David Goggins, Superheroes and the Purpose of Suffering
Kevin and I are sitting in the car, driving up to a fight in Isaan and listening to one of Joe Rogan’s podcasts with David Goggins as the guest. Up until a couple days ago, I’d never heard of David Goggins. A man posted on Instagram that he’d been listening to mental toughness mentors and he quoted me alongside his own trainer and David Goggins. That’s some awesome company to be in the midst of, for me. I looked him up and he is fucking incredible.
above, the Joe Rogan interview of Goggins
The interview is 2 hours long and Goggins covers his life from childhood to 44 years old, chronicling his process from “running from everything,” to facing every fear he can in order to shape him into the man he is today. There were countless times I found myself nodding along to what he was saying, not in an abstract, like “that’s a great quote to put on a post-it on my bathroom mirror,” but in a concrete, “yes, that’s exactly how it is,” experiential truth kind of way. A capital “Truth” kind of way. I can’t armchair psychoanalyze, but I can speak to these things I see in his story that I see in myself, things that I find incredibly important.
For one thing, David Goggins has accomplished absolutely incredible things – like, impossible things and many times over – but when he tells his story he always starts from being afraid. He carries this weak, lying, self-doubting person who he called “the real me” into every time he recounts his story. He doesn’t start from running 100 miles on 2 days’ notice. He starts from being an abused kid, who did not “overcome” that experience as a boy. He endured it. He starts from quitting some of the hardest conditioning and training anyone in the world ever undergoes, because he was afraid of the water. He failed. And so he had to start again. Looking at David Goggins now, he’s unbelievable. They call him the “baddest man on the planet,” but he always, always goes back to his process. Because he understands that what’s impressive about who he is now, about what he’s done, isn’t the feat itself. It’s the process he had to undergo from who he was to get there.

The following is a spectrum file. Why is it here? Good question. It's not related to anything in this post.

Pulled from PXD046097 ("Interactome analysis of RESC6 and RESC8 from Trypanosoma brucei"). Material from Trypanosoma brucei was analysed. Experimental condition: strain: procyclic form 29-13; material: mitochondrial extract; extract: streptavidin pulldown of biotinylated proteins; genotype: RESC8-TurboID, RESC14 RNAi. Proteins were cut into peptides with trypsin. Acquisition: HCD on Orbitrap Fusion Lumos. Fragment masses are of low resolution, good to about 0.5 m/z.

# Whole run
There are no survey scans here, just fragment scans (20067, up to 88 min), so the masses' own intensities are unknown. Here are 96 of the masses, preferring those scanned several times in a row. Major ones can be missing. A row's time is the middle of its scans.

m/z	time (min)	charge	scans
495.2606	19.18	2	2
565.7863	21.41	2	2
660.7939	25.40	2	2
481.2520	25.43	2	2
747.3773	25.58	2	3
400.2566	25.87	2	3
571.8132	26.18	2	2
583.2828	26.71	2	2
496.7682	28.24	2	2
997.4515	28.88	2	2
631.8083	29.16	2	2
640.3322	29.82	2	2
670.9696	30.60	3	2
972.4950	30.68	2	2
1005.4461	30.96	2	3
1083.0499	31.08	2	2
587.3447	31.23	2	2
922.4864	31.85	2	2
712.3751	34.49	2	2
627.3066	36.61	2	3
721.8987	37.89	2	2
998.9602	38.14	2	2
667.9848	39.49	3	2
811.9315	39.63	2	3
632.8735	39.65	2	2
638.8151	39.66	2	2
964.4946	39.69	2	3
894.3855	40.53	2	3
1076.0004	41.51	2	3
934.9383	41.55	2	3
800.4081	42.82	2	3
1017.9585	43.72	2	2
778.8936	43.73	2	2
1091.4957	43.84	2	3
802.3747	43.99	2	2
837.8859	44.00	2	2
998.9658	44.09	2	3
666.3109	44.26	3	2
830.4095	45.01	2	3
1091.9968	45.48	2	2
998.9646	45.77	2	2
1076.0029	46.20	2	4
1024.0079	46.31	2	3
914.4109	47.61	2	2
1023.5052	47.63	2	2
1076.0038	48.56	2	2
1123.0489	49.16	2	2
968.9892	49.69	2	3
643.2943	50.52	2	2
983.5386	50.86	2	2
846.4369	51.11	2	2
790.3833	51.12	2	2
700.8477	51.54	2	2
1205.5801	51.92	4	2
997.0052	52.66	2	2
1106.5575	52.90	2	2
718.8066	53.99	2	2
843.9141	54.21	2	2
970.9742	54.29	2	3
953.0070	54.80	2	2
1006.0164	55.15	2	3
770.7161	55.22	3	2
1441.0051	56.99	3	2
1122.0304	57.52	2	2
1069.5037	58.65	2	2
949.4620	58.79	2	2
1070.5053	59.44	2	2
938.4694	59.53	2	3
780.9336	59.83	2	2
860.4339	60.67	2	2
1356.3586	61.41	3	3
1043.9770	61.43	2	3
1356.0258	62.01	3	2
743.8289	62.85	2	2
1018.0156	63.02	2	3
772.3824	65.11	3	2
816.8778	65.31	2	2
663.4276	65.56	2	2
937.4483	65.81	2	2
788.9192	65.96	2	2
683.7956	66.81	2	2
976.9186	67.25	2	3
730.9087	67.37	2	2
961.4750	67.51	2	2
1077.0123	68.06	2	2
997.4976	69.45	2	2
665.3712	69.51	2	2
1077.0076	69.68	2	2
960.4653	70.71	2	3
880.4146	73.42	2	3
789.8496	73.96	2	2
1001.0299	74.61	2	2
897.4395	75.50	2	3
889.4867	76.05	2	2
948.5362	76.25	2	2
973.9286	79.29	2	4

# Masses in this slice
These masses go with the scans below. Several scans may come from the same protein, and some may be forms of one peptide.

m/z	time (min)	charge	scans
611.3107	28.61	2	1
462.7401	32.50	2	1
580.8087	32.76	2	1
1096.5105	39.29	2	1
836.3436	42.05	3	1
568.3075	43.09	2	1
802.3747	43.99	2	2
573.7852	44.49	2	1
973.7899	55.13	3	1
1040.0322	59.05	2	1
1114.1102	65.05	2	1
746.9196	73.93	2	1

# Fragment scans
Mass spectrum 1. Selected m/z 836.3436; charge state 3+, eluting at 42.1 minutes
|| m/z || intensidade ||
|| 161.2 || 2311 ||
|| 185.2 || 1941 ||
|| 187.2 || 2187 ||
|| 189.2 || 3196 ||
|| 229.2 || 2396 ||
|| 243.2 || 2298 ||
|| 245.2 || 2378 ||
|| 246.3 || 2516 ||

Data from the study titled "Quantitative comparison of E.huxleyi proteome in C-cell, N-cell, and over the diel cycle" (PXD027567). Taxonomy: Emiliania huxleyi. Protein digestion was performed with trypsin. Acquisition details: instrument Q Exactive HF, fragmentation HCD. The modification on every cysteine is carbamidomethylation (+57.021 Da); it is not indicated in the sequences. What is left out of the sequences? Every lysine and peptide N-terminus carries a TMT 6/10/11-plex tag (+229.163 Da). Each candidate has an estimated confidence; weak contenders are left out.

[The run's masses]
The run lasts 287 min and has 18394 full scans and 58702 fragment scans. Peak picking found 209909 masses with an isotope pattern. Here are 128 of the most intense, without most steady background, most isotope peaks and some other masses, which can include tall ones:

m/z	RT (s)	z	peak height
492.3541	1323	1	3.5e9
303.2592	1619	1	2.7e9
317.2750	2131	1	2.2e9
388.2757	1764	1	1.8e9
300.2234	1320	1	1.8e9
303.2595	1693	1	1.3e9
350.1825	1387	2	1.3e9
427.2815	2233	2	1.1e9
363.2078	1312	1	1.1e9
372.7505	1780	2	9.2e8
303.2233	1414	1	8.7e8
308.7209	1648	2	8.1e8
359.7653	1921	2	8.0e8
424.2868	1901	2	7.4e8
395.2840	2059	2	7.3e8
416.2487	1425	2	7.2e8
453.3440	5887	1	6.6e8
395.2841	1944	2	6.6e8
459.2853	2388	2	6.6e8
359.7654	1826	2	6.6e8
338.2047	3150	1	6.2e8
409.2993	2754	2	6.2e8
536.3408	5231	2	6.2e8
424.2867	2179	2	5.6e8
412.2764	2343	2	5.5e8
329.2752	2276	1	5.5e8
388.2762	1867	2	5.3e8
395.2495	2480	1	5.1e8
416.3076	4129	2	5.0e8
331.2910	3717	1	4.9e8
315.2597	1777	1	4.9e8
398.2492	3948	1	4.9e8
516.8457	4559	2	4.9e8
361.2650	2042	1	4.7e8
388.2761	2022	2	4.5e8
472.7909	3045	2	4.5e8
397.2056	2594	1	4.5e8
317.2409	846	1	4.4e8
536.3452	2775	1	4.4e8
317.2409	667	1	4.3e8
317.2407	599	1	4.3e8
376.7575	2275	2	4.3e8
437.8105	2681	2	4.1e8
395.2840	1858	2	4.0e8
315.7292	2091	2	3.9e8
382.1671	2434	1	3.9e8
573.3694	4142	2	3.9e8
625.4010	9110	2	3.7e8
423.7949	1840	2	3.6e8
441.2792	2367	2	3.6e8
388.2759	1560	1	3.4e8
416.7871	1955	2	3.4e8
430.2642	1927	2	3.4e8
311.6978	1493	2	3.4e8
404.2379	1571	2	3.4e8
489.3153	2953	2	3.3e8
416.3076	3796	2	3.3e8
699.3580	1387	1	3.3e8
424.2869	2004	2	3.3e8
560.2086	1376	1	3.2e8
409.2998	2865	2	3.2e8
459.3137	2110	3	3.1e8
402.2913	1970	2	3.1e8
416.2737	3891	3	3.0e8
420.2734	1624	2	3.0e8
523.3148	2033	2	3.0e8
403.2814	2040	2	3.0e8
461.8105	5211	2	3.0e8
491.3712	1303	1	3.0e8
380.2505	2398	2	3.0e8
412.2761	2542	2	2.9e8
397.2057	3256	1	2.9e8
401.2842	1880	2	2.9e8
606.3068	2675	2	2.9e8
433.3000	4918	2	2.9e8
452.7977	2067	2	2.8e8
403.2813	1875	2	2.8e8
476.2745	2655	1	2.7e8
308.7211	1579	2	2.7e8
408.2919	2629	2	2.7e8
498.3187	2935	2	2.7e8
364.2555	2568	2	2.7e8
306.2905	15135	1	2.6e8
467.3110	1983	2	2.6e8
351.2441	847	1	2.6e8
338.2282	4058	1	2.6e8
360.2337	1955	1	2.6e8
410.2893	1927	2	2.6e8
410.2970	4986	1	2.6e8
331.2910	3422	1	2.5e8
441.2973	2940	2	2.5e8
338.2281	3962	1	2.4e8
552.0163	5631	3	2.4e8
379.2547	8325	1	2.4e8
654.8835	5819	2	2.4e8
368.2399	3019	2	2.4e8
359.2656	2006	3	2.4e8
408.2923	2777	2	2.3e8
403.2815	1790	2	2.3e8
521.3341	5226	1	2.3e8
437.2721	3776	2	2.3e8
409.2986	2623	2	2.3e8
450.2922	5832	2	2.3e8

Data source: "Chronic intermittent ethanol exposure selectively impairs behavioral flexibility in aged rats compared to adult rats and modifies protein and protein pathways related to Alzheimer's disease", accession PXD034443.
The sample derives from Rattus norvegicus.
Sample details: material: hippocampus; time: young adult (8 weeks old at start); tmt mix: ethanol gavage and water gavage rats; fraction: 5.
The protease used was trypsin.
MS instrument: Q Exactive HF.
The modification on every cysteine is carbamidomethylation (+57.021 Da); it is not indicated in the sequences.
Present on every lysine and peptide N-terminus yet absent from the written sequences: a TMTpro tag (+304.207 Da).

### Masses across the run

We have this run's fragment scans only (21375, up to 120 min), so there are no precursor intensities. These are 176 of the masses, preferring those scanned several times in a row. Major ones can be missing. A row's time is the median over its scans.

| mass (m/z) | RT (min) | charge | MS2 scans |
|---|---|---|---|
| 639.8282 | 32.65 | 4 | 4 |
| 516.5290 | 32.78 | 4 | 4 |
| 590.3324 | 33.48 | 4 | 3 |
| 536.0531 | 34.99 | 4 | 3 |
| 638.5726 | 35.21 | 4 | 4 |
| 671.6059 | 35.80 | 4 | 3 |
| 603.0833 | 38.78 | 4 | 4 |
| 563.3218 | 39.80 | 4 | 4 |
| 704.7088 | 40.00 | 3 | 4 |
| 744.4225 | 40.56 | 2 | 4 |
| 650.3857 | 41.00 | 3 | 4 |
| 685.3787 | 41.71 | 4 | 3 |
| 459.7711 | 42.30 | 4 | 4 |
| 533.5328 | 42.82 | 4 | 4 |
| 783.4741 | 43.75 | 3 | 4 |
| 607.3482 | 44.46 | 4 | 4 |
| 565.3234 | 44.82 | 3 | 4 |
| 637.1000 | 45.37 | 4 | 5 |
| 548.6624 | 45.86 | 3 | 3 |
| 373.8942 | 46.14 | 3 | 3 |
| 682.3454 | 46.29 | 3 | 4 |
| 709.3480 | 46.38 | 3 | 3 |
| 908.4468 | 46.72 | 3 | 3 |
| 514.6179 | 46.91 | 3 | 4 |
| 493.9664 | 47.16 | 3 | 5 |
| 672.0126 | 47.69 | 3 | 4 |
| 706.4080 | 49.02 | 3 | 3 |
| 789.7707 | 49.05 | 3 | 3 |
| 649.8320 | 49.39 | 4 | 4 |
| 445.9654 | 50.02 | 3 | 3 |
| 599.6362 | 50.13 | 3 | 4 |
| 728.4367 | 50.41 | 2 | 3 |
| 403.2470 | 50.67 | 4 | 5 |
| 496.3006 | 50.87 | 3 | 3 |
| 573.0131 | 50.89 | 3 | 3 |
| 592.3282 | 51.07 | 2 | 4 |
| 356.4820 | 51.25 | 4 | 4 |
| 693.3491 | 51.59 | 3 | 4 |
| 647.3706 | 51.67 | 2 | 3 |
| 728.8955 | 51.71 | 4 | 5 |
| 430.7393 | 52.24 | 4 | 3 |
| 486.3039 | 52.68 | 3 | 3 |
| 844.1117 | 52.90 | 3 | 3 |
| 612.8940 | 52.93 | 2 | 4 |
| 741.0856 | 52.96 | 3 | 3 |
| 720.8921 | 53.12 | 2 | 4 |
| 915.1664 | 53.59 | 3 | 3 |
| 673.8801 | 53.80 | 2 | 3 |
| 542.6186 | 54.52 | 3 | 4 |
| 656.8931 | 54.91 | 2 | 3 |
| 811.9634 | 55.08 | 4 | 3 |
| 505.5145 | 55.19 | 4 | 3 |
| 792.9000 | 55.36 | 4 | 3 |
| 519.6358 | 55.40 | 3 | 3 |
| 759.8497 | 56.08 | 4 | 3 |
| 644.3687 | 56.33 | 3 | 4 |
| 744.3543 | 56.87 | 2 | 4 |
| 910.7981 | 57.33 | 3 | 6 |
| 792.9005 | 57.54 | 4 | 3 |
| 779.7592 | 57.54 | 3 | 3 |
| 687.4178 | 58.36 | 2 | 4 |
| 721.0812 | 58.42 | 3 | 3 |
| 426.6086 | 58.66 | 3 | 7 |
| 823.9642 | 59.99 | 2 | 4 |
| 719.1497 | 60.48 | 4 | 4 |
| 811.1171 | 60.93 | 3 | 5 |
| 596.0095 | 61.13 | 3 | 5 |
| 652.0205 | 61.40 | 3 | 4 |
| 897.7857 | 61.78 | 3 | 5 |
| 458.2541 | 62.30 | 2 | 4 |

At one point Goggins recalls an experience of literally shitting himself and pissing blood down his legs while failing to complete a 100 mile run. I often call really bad losses, “shitting the bed,” because that’s what it feels like. It’s so embarrassing, it’s so shameful and you’re this stinking mess. In his case, it’s literal. I lost 6 fights in a row very early in my career, such that my fight coach at the time basically told me to stop fighting. She may not have been telling me to quit forever, but she was definitely asking me to quit for a time. We all know how that story went because I’m now 209 fights in to my career. Goggins, sitting there, unable to stand, with his own shit going up his back, could either stay in that chair having shit himself and have that be his story, or he could get up and have that be the process that was required to run 100 damn miles in just under 19 hours… having never run more than 20 miles at a time before, ever. But what struck me about listening to Goggins’ interview was that there’s a tradeoff to what it takes to be a person who accomplishes these impossible things. To be driven like that, to keep pushing past failing kidneys and running the next 31 miles covered in your own shit, it’s not a positive personal experience. I told Kevin, that the kind of person who refuses to quit in that kind of situation has a heavy capacity for self-hate and shame. Goggins explains that it’s because he’s quit before and he knows how that feels; he knows where that goes. Me too. I can recall very early memories of being embarrassed or ashamed as a kid and still feel it; I’m still embarrassed about some shit that happened when I was 8. But that’s what keeps you from stopping. That pain is what keeps you from allowing the failure to be permanent, turning it from result into process.